Tolerance and receptiveness to others open multiple doors throughout life. Berger knocked on Israel’s athletic door and entered. United by sports, he and his Israeli teammates no doubt enriched one another and those they met in Munich.
One of my paramount values is fostering human connectivity. In recent days, my syndicated column about people seeking long-lost relatives and friends helped to reunite a 1962 Jerusalem elementary school class with an American boy who attended first grade there, and Israeli paratroopers with an American-born soldier who had served with their unit until 1972. One person at a time, people embrace — but every embrace takes two.
Seven years’ experience reporting on the Middle East conflict left me with precious little naïveté about the region’s diplomatic fissures and scant hopes for resolutions. Sports offer far greater cause for optimism there and worldwide.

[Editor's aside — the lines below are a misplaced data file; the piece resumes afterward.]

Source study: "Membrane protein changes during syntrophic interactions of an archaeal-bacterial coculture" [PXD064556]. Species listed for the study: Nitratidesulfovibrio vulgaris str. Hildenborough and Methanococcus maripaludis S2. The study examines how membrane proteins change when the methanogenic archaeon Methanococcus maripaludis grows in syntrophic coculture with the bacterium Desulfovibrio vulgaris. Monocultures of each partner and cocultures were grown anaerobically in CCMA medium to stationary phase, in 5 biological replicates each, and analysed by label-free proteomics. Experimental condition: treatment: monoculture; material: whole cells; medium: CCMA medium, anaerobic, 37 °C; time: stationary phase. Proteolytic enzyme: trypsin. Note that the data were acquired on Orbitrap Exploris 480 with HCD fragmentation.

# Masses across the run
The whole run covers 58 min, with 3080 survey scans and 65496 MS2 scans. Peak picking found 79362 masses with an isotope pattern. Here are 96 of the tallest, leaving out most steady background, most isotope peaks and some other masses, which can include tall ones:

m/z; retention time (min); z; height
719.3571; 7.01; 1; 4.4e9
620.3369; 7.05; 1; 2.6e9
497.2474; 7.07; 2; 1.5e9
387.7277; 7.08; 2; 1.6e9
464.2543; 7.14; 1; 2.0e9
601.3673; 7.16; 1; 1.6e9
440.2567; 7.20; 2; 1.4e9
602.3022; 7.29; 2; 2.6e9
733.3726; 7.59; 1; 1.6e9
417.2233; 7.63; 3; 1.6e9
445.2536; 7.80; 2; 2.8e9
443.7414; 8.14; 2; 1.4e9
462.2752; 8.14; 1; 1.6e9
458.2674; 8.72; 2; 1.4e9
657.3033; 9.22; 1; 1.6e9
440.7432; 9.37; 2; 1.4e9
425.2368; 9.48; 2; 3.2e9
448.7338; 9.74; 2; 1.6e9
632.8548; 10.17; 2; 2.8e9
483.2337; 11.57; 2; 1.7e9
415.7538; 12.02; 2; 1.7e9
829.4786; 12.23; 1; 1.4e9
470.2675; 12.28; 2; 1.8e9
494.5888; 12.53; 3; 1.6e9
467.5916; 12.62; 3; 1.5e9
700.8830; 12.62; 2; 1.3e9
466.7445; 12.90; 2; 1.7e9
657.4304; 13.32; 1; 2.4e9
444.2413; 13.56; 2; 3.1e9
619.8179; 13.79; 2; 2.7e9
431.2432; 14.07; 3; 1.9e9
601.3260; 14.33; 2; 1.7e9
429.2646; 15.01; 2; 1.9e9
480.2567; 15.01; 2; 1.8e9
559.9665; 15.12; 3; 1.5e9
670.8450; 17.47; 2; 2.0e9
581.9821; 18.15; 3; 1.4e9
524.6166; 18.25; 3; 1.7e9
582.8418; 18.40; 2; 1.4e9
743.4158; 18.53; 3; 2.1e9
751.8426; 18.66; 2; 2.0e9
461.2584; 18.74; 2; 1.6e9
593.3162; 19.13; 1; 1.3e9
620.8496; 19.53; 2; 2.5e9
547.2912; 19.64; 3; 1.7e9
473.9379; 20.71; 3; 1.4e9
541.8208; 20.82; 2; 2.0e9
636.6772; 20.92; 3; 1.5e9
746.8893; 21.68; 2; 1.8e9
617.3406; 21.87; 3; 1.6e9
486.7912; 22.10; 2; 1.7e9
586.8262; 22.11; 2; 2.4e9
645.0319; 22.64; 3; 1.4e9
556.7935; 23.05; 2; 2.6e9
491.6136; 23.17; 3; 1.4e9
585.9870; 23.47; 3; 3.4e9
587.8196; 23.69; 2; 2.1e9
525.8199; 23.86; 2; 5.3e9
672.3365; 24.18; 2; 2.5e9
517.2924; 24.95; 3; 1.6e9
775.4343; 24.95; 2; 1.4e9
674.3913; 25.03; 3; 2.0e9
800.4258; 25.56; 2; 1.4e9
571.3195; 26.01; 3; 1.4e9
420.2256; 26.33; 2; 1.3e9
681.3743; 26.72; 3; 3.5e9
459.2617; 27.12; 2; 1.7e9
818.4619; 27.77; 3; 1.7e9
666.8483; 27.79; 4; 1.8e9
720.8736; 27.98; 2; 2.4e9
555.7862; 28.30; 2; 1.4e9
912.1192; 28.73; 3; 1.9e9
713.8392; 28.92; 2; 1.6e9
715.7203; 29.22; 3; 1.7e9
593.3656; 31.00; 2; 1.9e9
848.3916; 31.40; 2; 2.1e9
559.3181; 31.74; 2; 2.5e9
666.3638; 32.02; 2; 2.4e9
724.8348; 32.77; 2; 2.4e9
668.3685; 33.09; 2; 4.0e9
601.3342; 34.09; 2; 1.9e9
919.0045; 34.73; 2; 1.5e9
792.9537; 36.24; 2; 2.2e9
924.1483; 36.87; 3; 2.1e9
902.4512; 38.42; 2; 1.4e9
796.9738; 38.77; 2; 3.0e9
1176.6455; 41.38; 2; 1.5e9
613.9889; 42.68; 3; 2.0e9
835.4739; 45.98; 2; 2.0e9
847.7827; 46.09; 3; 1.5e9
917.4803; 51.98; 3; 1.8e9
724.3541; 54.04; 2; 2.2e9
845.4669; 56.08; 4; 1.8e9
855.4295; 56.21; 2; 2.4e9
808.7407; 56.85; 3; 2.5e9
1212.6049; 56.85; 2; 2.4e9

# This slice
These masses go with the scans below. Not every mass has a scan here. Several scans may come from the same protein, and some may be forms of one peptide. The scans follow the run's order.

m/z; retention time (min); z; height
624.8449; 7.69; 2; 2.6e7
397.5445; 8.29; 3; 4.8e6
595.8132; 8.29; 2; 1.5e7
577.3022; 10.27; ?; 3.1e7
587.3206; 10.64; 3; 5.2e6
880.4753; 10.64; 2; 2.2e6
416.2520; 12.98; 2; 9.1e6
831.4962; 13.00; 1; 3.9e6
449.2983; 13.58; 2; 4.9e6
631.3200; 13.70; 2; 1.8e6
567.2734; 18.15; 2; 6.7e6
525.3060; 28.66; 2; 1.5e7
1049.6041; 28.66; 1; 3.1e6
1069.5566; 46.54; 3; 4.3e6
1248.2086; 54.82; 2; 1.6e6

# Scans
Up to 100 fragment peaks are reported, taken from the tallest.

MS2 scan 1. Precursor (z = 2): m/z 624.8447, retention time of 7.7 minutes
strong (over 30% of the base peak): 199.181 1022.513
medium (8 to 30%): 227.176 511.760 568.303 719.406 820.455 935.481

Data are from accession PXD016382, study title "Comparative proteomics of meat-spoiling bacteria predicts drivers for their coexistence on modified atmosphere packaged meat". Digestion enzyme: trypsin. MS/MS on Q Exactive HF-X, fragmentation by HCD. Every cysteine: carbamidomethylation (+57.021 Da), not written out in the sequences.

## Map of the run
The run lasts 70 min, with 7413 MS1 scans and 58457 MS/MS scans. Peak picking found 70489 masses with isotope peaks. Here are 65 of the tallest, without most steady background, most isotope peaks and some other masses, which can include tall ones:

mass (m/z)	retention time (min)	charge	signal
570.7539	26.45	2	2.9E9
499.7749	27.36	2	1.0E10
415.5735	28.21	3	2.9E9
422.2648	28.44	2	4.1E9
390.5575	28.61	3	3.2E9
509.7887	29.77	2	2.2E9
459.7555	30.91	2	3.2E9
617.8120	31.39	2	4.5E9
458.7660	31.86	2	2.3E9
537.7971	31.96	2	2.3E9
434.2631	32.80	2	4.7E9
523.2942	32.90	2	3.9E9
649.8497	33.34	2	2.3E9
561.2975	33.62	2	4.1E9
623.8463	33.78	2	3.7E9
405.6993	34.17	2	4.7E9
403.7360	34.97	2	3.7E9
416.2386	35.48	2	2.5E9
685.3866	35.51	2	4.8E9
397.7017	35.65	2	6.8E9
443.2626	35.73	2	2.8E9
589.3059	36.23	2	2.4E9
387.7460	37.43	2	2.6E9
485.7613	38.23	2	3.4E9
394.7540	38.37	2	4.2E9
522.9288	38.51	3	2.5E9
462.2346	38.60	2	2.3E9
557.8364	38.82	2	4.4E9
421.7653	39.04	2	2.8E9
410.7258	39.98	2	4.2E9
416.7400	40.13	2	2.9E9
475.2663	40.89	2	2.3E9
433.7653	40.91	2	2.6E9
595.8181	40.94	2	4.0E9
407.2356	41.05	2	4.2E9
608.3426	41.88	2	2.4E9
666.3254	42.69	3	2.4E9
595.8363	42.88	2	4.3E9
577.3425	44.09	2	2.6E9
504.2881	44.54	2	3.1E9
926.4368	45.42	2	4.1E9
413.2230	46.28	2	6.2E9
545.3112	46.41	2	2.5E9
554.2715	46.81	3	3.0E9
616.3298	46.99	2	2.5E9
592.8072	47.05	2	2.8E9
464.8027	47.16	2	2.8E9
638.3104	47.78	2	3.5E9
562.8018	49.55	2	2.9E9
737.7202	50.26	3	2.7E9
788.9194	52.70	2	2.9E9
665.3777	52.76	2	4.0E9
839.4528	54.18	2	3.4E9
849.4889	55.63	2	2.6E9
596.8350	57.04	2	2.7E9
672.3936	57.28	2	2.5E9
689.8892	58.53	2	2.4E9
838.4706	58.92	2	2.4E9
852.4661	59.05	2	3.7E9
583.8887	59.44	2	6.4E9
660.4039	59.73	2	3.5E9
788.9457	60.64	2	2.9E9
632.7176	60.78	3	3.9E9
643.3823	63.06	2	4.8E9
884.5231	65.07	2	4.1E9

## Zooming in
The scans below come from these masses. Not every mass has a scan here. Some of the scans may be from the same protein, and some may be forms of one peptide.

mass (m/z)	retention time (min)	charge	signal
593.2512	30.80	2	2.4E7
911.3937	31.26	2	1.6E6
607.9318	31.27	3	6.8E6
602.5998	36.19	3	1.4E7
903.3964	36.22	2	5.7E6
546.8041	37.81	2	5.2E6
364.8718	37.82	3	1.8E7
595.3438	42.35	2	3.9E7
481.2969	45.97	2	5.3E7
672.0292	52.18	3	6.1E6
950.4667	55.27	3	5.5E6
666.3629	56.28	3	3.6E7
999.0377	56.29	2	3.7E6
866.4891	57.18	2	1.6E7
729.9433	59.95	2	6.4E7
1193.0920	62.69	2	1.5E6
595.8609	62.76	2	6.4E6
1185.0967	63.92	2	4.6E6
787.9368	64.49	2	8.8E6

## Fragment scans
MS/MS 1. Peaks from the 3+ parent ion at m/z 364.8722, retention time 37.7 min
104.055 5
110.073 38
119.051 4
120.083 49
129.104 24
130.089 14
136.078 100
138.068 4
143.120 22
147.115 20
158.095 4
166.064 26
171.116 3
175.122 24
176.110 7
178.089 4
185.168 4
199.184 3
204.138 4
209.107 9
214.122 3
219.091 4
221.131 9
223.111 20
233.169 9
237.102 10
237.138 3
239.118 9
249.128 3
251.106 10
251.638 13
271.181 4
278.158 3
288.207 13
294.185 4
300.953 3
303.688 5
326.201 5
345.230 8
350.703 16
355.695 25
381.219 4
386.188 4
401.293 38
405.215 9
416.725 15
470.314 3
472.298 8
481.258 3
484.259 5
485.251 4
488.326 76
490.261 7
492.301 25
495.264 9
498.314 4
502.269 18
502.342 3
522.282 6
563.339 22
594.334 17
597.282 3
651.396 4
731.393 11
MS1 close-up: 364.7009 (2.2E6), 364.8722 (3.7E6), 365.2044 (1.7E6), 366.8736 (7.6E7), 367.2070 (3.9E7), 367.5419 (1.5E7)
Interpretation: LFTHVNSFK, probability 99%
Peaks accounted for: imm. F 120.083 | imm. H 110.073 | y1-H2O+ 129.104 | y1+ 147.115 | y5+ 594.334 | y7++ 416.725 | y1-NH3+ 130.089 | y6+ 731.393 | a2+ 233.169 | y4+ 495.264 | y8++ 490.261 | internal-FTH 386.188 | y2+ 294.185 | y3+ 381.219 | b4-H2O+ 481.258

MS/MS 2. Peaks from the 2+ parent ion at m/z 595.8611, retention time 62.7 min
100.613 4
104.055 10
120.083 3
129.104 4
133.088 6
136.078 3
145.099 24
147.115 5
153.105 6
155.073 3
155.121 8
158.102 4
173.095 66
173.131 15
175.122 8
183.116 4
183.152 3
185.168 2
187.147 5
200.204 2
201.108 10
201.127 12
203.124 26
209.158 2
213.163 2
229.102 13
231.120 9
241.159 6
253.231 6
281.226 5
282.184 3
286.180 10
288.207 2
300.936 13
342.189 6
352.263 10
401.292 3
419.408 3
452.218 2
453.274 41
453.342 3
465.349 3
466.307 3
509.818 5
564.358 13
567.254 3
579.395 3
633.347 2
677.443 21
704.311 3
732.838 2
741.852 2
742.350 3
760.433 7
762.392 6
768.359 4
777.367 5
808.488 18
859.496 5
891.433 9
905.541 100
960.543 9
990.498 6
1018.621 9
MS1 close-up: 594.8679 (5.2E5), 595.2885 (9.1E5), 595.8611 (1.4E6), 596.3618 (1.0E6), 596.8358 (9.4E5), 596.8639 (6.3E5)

Athletes who withdraw from events in which they would compete against Israelis — as an Iranian judoka did at the 2004 Athens Games and an Iranian swimmer did, citing illness, at the 2008 Beijing Games — undermine the Olympic ideal.
More promising were the Italian Olympians who last Sunday held a moment of silence for the Munich dead. Individuals — people and gestures — do make a difference.
“We were taught that the Olympics brought people together of different races and religions,” Readance said. “I thought, Why would somebody do that?” he added, referring to the Munich bloodshed, which he watched unfold on television 40 years ago.
Presenting the David Berger Award each spring offers Readance a meaningful counterweight, he said — a “teachable moment” and “an opportunity for us to enlighten” young people.
His words offer me hope.
Hillel Kuttler, a writer and editor in Baltimore, is a former Washington bureau chief for The Jerusalem Post.